Less than an hour after the quake, the number of tweets coming from people in Tokyo amounted to more than 1,200 per minute, according to Tweet-o-Meter. Click here to see people exchanging stories about their searches and experiences.

Person Finder is often created by Google during emergencies because it allows people to leave information about their whereabouts or information about a missing person. At the time of writing, there were about 158,700 records for Japan — more than 140,000 more records than were submitted to the last such site it set up for the victims of the Christchurch earthquake in February.

The Red Cross Family Links site operates in a similar manner, publishing a list of names with contact information of people who want to make it known that they are alive and people whose relatives have indicated they are missing.

Many of these status’ allowed people to get in touch very quickly. There were 4.5 million status updates from 3.8 million users across the world on March 11 that mentioned “Japan,” “earthquake” or “tsunami.”

The latest

Fellow journalists, you may be interested to know that the Japanese Prime Minister’s Office has created an English twitter page for people around the world (and of course beneficial for journalists!) The twitter account @JPN_PMO is translating from the disaster information account @Kantei_Saigai.

Is anyone following @JPN_PMO?
By Linzi Kinghorn

The PR value of UGC – fancy being Charlie Sheen’s social media intern?

Screen grab from Charlie Sheen's Twitter account

UGC encourages specialism – you can become an expert on a community based on interest, location or cause by generating content about it. While engaging with a community may result in you providing a news service via a blog or social media, your interest in UGC could lead to a job in PR in this promotion-centric world which also requires knowledge and specialism, specifically, knowledge of the brand. Twitter is often used for PR purposes, and right now actor Charlie Sheen is looking for a social media intern to promote his infamous reputation. Check out Charlie Sheen’s Twitter if you haven’t already!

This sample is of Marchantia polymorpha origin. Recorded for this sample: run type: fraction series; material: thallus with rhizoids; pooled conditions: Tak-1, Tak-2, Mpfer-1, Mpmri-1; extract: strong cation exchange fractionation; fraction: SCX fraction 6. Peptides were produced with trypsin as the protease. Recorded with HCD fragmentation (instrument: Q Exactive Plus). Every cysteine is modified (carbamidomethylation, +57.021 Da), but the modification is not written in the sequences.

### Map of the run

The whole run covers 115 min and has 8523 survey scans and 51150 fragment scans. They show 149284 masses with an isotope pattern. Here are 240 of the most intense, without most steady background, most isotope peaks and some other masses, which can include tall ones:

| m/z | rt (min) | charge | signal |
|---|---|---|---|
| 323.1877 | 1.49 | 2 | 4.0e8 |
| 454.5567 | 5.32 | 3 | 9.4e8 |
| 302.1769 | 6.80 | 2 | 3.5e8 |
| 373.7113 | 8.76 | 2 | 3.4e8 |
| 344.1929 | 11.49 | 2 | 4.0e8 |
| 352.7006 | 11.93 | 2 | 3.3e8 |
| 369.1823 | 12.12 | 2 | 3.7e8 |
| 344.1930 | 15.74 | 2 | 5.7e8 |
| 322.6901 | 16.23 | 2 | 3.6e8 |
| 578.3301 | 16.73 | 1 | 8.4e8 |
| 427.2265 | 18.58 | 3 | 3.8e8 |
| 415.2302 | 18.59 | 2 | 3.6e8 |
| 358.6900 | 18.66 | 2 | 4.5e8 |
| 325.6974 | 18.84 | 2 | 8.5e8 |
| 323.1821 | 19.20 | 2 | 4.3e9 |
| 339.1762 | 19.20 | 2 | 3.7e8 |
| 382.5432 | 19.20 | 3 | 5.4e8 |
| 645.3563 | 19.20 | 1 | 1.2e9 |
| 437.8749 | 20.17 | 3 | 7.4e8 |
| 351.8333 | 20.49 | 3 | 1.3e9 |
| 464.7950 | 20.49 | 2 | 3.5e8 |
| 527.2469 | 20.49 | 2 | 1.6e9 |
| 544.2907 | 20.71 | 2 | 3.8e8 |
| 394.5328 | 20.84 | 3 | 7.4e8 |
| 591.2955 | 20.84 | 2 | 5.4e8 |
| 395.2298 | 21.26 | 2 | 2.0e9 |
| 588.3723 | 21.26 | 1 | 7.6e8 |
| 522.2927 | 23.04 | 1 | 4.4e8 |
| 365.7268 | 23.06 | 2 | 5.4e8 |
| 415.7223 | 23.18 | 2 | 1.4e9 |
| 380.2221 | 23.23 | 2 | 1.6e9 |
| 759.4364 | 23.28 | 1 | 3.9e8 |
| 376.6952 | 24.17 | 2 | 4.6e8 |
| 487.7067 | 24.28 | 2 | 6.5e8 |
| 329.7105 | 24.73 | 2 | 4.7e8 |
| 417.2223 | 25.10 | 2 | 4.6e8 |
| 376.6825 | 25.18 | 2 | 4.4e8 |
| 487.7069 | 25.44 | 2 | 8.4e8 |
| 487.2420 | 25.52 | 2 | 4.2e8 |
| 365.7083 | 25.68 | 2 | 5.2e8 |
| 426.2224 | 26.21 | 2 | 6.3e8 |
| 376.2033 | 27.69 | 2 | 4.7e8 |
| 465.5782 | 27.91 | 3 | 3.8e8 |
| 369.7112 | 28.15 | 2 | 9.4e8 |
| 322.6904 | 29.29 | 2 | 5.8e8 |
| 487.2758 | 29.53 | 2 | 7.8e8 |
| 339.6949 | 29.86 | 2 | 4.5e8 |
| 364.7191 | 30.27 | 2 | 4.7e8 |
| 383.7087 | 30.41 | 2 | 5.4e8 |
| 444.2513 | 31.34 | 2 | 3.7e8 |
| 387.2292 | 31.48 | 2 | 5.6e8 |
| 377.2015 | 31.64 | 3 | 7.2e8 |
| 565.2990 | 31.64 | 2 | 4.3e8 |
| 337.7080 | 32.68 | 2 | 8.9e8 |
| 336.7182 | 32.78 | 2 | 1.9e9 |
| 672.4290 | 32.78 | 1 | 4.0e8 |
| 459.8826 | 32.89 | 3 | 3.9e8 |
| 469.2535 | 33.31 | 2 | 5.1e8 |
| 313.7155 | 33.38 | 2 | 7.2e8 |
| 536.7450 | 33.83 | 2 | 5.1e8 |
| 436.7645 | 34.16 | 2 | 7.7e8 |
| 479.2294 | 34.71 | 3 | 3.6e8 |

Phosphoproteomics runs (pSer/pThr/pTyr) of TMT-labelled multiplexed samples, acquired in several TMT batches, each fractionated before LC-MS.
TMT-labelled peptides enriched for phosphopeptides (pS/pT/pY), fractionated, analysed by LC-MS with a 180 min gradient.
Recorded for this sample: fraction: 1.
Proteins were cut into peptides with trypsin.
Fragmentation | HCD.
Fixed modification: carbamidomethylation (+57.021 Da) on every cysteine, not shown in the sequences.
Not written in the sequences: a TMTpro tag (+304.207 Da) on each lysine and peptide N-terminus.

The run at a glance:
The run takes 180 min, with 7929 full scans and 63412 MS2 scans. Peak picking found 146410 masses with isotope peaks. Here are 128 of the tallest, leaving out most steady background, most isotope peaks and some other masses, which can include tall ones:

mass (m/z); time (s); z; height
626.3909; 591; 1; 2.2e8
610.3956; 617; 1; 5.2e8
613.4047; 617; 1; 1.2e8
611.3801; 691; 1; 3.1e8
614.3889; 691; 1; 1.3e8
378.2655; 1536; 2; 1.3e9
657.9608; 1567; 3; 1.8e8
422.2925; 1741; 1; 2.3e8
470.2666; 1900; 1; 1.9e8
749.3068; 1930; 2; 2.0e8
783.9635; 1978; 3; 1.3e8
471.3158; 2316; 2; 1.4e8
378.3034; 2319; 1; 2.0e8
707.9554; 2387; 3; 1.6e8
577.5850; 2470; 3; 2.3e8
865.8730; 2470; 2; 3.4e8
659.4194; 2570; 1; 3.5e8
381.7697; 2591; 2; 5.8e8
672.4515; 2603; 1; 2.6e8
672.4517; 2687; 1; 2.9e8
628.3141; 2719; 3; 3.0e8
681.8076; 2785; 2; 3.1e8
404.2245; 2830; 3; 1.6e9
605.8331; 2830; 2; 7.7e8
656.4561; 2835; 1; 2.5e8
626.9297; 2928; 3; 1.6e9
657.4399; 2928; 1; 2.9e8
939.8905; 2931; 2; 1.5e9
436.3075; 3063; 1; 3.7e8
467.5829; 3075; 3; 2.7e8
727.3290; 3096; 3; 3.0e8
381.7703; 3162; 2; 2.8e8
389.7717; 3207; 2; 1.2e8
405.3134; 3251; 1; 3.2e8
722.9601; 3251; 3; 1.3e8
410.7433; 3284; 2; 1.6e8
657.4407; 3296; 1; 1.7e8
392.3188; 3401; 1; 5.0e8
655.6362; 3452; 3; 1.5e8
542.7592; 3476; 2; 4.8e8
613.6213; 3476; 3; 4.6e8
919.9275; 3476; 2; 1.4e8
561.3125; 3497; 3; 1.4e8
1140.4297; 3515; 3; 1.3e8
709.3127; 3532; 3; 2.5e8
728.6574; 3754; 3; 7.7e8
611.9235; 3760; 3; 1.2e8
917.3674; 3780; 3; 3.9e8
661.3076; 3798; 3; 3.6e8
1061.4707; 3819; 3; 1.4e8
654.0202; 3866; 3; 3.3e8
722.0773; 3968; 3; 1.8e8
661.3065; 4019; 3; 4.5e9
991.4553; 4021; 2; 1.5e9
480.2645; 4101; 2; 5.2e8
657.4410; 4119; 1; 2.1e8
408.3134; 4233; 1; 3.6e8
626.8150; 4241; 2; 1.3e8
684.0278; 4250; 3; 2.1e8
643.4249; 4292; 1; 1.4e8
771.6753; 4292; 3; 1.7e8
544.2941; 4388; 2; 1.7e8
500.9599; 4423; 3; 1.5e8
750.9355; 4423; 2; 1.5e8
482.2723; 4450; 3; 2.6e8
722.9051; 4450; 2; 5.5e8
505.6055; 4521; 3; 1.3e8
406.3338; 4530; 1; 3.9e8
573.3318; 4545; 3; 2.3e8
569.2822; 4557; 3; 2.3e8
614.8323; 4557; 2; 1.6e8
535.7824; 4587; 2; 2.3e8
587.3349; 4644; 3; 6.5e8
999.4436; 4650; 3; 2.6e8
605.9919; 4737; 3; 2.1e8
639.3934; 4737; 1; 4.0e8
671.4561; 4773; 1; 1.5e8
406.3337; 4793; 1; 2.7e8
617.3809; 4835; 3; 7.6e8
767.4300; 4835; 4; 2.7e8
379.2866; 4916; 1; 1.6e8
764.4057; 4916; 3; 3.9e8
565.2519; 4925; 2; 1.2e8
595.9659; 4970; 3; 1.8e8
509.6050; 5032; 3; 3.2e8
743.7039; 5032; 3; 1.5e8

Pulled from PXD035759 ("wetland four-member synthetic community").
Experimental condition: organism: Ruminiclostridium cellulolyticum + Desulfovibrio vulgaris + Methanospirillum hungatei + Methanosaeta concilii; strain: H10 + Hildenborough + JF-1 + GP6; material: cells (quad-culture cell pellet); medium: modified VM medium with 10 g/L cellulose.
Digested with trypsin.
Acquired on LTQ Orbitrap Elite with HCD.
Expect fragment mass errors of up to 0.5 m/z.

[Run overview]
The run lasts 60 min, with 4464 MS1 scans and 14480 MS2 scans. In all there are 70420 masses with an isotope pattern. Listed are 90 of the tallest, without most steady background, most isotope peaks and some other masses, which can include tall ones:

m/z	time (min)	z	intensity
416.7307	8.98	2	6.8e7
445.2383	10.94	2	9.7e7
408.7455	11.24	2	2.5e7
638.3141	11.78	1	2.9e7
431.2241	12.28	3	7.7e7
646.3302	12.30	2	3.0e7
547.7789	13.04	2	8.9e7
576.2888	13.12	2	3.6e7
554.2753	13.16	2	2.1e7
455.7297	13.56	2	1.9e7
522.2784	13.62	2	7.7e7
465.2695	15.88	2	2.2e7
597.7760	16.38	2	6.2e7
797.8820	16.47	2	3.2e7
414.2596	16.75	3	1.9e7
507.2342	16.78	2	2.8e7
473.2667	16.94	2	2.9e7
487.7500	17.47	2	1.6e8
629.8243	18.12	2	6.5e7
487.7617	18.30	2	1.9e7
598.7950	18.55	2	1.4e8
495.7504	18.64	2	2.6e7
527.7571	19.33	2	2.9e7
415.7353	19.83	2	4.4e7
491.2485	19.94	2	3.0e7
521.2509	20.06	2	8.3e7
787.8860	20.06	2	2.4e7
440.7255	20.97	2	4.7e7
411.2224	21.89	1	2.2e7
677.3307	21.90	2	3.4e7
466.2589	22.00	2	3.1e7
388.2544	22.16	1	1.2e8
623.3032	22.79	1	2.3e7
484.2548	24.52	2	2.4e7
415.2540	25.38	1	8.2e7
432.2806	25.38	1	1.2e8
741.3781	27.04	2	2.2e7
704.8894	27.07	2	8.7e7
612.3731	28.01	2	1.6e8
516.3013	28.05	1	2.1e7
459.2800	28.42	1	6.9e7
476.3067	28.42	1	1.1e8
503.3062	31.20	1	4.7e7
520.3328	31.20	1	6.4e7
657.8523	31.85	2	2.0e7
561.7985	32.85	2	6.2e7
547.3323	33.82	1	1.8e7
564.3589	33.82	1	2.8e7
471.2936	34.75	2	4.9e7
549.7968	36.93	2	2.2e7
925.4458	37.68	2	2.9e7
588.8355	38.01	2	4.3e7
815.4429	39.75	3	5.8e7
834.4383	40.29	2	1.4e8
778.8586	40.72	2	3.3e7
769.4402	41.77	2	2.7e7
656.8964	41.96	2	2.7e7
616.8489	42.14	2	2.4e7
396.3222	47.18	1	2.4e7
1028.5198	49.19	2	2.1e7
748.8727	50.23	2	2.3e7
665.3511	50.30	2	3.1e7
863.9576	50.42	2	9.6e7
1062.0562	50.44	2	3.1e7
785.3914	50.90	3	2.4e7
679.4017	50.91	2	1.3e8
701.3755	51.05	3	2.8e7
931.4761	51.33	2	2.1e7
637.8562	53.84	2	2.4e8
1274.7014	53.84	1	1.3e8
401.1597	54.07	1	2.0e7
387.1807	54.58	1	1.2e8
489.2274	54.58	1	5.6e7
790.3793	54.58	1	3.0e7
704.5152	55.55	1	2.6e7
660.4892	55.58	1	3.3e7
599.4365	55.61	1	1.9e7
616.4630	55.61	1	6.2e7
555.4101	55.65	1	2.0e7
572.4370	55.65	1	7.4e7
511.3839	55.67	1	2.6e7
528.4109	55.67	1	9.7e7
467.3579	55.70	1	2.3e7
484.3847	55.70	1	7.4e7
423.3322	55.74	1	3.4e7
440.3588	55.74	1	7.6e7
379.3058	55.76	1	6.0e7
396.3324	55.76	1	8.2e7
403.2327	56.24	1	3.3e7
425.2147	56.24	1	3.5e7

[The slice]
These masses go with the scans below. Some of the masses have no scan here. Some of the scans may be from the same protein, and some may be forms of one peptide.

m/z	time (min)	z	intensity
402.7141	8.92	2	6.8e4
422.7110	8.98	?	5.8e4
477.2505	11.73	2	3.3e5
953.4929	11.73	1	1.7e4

UGC can help to promote brands. Consider Take Me Out on ITV, a dating show where women keep on their lights if they fancy the fellow that comes down the ‘love lift,’ and he picks one of the lasses that has taken a shine to him to date.  A person is employed to tweet throughout the shows from Take Me Out’s official Twitter account, and lots of people interact with them or tweet about the show, giving it publicity. It often trends on a UK level on Twitter as a result.

An example of the banter between Take Me Out's social networking team and users that helps generated publicity for the show (screen grab)

While you consider the PR aspect of UGC, check out the job description for Charlie Sheen’s social media intern:

Position: Full-Time,

Paid Timeframe: Summer 2011 (8 weeks)

Description: Do you have #TigerBlood? Are you all about #Winning? Can you #PlanBetter than anyone else? If so, we want you on #TeamSheen as our social media #TigerBloodIntern!

This unique internship opportunity will allow a hard-working, self-motivated, creative, resourceful and social media savvy individual to work closely with Charlie Sheen in leveraging his social network. The internship will focus on executing a social media strategy that will build on the success Charlie Sheen has attained in setting the Guinness World Record for the fastest time to reach one million followers on Twitter. The #TigerBloodIntern is expected to be proactive, monitor the day-to-day activities on the major social media platforms, prepare for exciting online projects and increase Charlie’s base of followers.

You will learn how to promote and develop the social media network of Hollywood’s most trending celebrity.

Did you/Are you gonna apply? Own up.

By Anisa Kadri @anisakadri on Twitter